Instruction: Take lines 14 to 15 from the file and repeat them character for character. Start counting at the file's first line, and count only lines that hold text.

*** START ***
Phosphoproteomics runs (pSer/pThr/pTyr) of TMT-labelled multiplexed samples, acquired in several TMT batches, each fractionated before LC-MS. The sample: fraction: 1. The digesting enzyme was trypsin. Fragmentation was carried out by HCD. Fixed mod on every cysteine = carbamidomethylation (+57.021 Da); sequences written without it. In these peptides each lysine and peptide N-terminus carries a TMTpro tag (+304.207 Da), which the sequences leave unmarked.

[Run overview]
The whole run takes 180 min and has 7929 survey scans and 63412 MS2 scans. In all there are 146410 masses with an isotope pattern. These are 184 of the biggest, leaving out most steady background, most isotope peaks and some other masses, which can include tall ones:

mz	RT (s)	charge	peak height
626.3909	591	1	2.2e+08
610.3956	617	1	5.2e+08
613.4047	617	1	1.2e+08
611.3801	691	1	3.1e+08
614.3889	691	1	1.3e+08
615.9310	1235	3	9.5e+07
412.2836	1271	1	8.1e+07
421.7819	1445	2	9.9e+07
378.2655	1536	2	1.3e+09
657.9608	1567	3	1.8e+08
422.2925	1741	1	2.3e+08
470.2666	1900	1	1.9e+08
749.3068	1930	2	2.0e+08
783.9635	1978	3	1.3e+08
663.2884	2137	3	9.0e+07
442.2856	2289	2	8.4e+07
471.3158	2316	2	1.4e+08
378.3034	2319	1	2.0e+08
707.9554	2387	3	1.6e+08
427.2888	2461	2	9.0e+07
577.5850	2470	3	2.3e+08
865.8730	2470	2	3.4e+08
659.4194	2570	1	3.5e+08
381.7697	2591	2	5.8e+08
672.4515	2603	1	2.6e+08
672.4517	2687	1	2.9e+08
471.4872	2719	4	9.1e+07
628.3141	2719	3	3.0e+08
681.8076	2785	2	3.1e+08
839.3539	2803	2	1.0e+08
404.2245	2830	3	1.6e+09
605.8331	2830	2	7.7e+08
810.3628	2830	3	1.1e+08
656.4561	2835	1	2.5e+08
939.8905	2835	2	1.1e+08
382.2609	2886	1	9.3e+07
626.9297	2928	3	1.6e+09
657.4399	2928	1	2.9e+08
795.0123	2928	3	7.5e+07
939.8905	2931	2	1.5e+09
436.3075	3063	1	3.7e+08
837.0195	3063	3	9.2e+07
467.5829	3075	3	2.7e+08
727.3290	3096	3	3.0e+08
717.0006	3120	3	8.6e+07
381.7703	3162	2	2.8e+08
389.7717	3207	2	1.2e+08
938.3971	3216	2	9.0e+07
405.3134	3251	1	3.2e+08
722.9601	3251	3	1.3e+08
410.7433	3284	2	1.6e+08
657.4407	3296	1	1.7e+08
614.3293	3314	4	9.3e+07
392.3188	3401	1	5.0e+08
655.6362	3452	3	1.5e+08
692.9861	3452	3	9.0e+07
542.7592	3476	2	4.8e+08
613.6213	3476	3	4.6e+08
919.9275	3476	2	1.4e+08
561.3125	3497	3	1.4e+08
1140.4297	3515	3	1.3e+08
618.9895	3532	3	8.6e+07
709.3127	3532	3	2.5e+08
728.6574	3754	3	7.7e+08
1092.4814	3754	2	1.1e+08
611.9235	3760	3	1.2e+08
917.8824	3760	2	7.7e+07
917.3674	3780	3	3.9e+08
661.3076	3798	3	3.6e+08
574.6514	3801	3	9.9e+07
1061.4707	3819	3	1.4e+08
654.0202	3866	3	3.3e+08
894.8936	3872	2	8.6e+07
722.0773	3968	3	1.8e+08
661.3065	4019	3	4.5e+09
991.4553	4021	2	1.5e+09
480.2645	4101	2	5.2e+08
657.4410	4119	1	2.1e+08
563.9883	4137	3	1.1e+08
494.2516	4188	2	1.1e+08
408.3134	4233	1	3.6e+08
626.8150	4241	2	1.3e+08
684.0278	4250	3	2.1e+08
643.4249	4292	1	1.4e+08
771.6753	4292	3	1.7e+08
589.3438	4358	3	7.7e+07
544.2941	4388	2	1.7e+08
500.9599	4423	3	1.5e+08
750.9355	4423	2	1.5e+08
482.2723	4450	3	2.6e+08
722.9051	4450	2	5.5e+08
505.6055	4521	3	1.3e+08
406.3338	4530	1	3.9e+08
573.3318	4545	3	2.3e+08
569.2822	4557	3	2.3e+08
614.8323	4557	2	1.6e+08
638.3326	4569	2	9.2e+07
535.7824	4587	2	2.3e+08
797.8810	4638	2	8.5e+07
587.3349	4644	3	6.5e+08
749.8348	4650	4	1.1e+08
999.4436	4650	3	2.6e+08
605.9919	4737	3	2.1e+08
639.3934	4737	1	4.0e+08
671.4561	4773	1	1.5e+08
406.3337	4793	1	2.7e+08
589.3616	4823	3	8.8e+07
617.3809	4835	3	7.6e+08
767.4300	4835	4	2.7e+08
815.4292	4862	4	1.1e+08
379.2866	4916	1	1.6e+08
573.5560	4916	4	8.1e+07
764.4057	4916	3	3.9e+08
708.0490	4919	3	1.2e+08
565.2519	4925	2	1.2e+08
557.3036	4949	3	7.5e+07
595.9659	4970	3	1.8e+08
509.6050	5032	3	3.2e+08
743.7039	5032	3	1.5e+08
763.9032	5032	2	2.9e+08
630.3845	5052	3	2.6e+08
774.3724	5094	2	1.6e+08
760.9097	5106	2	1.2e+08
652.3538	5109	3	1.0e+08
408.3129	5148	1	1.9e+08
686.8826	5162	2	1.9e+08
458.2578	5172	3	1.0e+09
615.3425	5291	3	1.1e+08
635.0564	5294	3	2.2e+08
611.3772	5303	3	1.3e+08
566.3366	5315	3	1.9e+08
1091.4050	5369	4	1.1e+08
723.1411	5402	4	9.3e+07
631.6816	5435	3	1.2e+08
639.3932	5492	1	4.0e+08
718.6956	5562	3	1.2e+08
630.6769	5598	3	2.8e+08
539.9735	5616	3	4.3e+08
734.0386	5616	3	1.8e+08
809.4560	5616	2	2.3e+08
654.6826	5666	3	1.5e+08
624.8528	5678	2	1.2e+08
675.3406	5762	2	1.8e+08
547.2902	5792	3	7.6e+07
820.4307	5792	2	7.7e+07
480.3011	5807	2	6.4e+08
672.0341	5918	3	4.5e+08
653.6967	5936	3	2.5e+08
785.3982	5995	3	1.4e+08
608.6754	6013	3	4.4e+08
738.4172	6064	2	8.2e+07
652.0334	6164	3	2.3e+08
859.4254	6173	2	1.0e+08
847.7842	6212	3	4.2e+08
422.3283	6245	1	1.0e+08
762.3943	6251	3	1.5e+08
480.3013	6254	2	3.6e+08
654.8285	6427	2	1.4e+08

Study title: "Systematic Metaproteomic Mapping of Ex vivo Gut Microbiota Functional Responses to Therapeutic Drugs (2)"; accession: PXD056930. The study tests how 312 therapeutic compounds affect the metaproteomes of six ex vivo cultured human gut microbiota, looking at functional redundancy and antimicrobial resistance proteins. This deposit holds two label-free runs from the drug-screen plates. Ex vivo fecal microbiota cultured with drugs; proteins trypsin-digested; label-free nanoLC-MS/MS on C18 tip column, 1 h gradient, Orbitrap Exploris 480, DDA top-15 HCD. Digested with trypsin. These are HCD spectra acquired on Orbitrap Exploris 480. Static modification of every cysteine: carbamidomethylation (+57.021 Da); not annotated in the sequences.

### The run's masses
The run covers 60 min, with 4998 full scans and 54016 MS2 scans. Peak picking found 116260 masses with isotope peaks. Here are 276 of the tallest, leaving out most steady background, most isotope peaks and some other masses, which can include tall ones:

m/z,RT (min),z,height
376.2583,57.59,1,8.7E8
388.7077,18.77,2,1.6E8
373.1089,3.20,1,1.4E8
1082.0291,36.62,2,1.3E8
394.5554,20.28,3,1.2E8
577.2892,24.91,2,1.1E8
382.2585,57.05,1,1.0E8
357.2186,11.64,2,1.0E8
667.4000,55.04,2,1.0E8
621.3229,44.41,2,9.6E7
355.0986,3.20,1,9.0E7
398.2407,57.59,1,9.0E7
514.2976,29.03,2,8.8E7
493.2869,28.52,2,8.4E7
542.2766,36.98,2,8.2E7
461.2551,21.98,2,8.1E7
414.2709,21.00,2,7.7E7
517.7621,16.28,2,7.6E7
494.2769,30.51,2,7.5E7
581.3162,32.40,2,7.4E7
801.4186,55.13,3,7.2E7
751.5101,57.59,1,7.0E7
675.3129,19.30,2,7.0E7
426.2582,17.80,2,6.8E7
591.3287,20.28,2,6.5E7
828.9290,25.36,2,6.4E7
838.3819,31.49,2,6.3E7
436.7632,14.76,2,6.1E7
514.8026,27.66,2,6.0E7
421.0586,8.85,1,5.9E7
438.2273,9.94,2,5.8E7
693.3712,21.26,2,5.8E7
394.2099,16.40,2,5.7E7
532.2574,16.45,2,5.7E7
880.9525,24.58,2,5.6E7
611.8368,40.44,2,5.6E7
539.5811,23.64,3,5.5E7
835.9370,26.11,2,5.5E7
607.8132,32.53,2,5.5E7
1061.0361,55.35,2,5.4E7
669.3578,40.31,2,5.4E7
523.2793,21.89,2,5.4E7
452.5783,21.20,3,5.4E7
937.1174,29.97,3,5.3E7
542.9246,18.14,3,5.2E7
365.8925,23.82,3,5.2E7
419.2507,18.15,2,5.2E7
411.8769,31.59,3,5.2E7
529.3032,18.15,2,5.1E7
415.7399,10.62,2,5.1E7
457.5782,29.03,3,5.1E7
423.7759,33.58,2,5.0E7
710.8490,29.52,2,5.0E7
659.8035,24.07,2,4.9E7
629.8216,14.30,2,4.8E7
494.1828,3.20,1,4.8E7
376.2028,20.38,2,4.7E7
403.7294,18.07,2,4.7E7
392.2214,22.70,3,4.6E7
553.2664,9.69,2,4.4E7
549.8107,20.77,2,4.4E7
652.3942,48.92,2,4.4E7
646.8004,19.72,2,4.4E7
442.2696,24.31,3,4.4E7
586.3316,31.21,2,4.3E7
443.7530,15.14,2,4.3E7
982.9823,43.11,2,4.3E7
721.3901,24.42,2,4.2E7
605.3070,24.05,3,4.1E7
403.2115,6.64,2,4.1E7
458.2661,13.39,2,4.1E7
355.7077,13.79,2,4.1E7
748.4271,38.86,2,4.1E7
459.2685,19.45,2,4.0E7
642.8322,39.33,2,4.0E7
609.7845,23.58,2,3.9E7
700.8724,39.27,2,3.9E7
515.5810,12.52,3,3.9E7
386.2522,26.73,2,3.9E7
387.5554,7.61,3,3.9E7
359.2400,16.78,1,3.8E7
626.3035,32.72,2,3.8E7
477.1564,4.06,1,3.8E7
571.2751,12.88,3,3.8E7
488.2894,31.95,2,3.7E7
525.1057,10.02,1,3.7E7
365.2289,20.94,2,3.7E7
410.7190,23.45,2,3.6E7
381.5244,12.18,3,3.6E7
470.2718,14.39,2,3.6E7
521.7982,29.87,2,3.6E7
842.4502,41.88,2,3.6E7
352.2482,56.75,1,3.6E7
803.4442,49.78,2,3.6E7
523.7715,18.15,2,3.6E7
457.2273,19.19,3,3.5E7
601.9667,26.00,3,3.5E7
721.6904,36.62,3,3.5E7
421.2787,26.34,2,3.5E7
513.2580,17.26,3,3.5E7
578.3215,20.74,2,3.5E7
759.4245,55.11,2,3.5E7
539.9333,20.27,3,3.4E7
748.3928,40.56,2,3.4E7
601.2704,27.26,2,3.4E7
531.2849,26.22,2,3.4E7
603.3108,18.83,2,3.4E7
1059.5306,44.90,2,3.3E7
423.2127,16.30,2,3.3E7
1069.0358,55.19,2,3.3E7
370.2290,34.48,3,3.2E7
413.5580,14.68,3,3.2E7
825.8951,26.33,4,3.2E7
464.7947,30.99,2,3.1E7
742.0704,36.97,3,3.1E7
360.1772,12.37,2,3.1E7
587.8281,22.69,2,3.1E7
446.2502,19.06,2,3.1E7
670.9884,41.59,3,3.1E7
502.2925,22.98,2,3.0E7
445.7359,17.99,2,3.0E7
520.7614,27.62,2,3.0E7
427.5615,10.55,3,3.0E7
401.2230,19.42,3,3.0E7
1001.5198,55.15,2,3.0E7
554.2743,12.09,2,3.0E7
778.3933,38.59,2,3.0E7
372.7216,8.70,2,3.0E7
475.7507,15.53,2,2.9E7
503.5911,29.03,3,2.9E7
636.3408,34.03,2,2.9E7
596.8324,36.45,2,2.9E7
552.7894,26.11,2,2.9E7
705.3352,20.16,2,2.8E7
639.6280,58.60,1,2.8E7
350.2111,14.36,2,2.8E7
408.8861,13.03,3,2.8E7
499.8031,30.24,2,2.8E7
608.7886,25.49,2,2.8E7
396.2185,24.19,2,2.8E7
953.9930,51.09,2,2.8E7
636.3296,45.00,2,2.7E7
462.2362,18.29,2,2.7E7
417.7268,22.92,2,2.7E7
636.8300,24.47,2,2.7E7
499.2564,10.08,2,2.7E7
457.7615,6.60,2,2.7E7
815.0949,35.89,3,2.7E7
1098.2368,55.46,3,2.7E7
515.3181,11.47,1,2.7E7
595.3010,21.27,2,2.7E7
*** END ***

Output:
657.9608	1567	3	1.8e+08
422.2925	1741	1	2.3e+08